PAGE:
Growing Algae in Space could be like Recycling on Earth

EarthzineEarth Observation, Original, Quick Looks, Sections

The Melissa team is working to recycle water and oxygen on the International Space Station to decrease the number of restock missions by experimenting with hardy organisms like spirulina algae.

Spirulina has been harvested for food in South America and Africa for centuries. It turns carbon dioxide into oxygen, multiplies rapidly and can also be eaten as a delicious protein-rich astronaut meal. Image Credit: European Space Agency.

Spirulina has been harvested for food in South America and Africa for centuries. It turns carbon dioxide into oxygen, multiplies rapidly and can also be eaten as a delicious protein-rich astronaut meal. Image Credit: European Space Agency.

Recycling is incredibly important in space. It can take up to eight vessels of oxygen, water, and food per year to provide for the six astronauts on theåÊInternational Space StationåÊ(ISS). For the past 25 years, theåÊMelissa teamåÊhas been working to transform carbon dioxide and waste into oxygen and water to decrease the restocks needed.

The Melissa team consists of nine independent organizations across the world researching, testing, and evaluating different phases for this goal. Using the model of Earth‰Ûªs aquatic systems for this conversion, the Melissa team has focused on bacteria, algae, plants, chemicals, and physical processes (such as mechanical grinding, bioreactors, membrane filtration, and wet oxidation). The Melissa project can now recycle around 70 percent of the waste produced on ISS, and aims to increase that number.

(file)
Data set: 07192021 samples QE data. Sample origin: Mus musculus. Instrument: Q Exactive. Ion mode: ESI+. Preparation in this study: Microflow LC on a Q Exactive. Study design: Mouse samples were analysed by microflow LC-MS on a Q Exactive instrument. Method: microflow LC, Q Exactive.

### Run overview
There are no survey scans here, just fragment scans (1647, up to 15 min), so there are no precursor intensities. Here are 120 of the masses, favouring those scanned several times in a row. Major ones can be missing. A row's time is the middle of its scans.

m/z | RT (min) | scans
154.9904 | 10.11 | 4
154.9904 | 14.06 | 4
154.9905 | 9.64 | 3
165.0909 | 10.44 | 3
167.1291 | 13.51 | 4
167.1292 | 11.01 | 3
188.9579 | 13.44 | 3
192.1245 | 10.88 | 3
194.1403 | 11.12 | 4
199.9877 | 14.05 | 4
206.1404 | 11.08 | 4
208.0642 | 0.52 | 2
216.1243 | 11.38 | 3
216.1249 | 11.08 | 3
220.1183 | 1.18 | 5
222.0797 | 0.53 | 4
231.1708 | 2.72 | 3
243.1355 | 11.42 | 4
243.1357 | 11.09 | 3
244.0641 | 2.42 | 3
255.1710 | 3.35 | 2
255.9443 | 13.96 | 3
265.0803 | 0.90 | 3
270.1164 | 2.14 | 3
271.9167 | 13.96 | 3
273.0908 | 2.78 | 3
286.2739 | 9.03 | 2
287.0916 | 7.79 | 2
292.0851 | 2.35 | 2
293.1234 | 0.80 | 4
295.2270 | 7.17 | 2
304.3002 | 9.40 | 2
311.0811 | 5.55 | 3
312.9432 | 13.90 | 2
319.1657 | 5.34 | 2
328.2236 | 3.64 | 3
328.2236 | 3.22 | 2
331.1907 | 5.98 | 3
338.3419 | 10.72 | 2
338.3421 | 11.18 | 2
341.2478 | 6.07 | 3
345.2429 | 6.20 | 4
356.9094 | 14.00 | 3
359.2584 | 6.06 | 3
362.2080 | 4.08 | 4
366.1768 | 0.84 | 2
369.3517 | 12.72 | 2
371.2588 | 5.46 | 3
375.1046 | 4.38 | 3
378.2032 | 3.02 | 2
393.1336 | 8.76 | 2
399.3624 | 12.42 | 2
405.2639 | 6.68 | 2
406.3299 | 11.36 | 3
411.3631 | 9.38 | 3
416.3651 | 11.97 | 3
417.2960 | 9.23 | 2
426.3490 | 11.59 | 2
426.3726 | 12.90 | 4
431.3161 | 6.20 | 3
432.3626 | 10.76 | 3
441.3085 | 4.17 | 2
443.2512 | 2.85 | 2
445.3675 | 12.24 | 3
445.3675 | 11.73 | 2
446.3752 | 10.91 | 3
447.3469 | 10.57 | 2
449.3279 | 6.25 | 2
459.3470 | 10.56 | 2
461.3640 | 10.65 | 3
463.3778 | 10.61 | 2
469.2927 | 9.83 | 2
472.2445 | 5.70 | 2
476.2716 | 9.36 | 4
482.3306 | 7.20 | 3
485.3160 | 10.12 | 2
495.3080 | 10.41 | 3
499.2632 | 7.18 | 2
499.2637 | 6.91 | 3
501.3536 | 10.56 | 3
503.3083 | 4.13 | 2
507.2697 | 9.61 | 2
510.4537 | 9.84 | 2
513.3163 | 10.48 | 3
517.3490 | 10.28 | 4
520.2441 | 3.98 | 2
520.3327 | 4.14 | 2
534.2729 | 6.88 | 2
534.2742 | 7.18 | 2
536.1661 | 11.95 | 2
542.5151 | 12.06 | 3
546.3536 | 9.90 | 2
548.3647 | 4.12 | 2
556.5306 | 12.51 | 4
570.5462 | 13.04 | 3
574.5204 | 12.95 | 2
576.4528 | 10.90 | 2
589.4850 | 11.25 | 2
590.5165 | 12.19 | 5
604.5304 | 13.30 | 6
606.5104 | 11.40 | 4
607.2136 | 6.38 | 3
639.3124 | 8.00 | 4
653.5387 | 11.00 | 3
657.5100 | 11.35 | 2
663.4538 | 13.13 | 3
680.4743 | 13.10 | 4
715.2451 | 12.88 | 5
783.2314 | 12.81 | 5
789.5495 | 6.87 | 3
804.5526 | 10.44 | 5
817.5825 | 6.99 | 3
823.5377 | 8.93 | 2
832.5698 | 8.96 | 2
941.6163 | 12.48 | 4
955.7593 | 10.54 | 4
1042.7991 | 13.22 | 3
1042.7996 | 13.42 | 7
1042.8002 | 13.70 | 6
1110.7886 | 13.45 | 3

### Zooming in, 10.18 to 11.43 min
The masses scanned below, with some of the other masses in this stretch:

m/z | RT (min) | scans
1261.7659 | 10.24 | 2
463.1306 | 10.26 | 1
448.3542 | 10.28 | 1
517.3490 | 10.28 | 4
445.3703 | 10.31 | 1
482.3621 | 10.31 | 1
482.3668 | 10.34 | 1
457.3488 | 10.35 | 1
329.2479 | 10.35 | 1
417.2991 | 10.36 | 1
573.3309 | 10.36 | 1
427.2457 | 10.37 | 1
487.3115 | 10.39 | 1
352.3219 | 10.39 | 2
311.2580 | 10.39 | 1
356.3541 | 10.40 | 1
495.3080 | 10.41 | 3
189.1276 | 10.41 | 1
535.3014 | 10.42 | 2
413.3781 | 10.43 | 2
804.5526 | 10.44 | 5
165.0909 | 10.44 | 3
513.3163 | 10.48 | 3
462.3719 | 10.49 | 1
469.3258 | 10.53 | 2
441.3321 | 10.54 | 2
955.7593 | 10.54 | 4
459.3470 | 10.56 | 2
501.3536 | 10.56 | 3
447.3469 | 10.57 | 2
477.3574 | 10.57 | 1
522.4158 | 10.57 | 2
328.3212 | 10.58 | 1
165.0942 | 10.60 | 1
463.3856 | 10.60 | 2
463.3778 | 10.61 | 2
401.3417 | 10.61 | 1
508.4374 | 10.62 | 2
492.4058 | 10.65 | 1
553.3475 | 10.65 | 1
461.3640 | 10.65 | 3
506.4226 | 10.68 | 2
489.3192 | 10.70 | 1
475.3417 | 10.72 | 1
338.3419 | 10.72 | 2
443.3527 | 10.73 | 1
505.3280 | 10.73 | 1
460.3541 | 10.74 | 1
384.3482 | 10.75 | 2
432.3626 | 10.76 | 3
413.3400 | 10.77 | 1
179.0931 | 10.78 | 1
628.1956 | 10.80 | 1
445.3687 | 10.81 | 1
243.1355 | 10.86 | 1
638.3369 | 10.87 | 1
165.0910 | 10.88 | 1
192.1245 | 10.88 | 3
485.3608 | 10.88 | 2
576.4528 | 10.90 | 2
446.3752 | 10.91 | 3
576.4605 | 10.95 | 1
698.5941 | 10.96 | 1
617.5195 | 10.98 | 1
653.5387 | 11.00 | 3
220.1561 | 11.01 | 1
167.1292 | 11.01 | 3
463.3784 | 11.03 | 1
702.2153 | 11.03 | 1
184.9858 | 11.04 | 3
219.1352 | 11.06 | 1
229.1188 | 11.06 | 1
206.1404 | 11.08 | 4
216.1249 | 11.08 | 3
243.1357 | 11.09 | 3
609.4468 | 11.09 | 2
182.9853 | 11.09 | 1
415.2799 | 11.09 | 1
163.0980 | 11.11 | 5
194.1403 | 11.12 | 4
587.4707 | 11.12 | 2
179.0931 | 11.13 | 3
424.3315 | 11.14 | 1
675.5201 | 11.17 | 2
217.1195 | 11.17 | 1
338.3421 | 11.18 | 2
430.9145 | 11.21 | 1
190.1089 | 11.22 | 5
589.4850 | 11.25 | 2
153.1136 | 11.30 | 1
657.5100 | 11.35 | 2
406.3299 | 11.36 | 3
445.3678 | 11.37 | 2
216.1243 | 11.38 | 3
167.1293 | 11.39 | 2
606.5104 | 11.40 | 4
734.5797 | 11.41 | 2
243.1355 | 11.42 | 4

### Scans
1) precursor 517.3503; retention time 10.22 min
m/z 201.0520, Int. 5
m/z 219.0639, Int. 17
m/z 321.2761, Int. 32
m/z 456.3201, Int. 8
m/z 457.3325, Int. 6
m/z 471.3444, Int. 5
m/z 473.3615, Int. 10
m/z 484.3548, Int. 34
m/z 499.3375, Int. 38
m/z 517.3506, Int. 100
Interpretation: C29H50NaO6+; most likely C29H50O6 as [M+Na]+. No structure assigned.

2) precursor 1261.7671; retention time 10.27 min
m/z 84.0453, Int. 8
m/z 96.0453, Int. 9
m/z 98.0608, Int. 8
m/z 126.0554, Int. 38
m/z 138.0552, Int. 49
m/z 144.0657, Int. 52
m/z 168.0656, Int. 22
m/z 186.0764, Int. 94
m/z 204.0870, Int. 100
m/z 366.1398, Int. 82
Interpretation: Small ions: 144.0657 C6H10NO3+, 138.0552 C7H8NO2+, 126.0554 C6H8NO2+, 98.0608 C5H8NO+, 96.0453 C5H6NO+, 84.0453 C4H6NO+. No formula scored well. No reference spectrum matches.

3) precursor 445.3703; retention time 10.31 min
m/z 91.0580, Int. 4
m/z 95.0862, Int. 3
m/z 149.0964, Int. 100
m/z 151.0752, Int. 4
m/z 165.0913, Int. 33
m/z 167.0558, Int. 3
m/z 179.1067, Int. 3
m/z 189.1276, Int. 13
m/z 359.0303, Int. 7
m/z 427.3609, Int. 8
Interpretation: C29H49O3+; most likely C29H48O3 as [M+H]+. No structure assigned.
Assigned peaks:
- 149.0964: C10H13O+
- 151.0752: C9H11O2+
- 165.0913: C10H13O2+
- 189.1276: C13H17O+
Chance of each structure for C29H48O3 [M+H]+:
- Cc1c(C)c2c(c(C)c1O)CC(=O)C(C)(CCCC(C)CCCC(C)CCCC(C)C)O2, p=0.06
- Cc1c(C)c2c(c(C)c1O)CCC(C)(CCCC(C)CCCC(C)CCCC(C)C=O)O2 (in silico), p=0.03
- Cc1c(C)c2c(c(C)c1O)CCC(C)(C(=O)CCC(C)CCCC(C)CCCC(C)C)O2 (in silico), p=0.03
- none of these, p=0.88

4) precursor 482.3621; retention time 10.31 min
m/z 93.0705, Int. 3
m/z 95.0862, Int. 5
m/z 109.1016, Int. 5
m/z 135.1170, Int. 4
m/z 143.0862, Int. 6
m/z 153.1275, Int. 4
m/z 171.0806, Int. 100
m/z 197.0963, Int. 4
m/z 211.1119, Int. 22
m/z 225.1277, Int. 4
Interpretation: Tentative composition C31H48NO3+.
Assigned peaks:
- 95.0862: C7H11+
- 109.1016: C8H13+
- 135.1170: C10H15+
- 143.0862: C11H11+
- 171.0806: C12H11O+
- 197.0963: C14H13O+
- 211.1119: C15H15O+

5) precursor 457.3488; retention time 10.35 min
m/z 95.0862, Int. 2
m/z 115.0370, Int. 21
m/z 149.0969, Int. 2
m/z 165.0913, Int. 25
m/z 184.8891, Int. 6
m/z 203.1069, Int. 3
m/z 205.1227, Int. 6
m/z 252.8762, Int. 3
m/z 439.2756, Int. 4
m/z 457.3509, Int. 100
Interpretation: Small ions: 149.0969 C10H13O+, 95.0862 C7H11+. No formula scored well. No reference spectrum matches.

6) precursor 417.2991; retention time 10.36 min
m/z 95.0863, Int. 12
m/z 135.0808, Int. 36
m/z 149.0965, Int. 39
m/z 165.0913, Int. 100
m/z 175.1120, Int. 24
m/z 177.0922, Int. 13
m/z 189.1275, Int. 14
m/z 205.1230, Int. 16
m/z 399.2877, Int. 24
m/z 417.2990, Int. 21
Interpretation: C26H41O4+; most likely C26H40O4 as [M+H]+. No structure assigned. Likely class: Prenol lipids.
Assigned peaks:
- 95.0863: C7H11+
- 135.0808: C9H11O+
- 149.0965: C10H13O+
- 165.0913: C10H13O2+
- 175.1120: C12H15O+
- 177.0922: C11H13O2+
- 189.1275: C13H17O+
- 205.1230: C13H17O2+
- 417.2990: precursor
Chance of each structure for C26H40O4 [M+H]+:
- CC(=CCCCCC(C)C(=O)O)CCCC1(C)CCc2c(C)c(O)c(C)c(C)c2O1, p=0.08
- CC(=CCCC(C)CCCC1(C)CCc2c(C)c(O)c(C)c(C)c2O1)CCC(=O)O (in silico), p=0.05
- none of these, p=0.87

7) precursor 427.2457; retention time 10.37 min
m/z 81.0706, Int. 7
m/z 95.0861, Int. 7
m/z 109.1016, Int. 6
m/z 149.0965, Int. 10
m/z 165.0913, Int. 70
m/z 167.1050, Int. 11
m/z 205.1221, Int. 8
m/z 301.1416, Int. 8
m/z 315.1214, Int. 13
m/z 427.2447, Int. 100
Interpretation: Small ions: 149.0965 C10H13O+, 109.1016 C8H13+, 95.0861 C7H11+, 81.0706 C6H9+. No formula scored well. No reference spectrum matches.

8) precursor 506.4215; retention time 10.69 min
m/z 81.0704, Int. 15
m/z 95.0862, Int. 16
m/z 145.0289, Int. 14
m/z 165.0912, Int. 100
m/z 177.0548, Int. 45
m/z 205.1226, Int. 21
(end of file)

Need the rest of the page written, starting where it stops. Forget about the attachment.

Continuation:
In the next 12 months, parts of potential ecosystems will be tested on the ISS. For example, one experiment features a bio-reactor utilizing light. The organisms will take in light and carbon dioxide and hopefully produce water and oxygen. The team faces a challenge in getting organisms to thrive in space, while still being able to extract the beneficial products continuously. In other words, the closed ecosystem must be hardy enough to survive interruptions in the process.

One such hardy organism is spirulina algae. Harvested in South America and Africa for centuries, it is used in dietary supplements for its high levels of protein, iron, and minerals. This simple food also boasts high multiplication rates and can turn carbon dioxide into oxygen. This year, astronauts will test its resilience in the weightless atmosphere of the ISS. If successful, a follow-up experiment will determine if spirulina can grow on carbon dioxide in space by mimicking breathing.

åÊTo find out more about the experiments of the Melissa team, visitåÊtheåÊEuropean Space Agency website.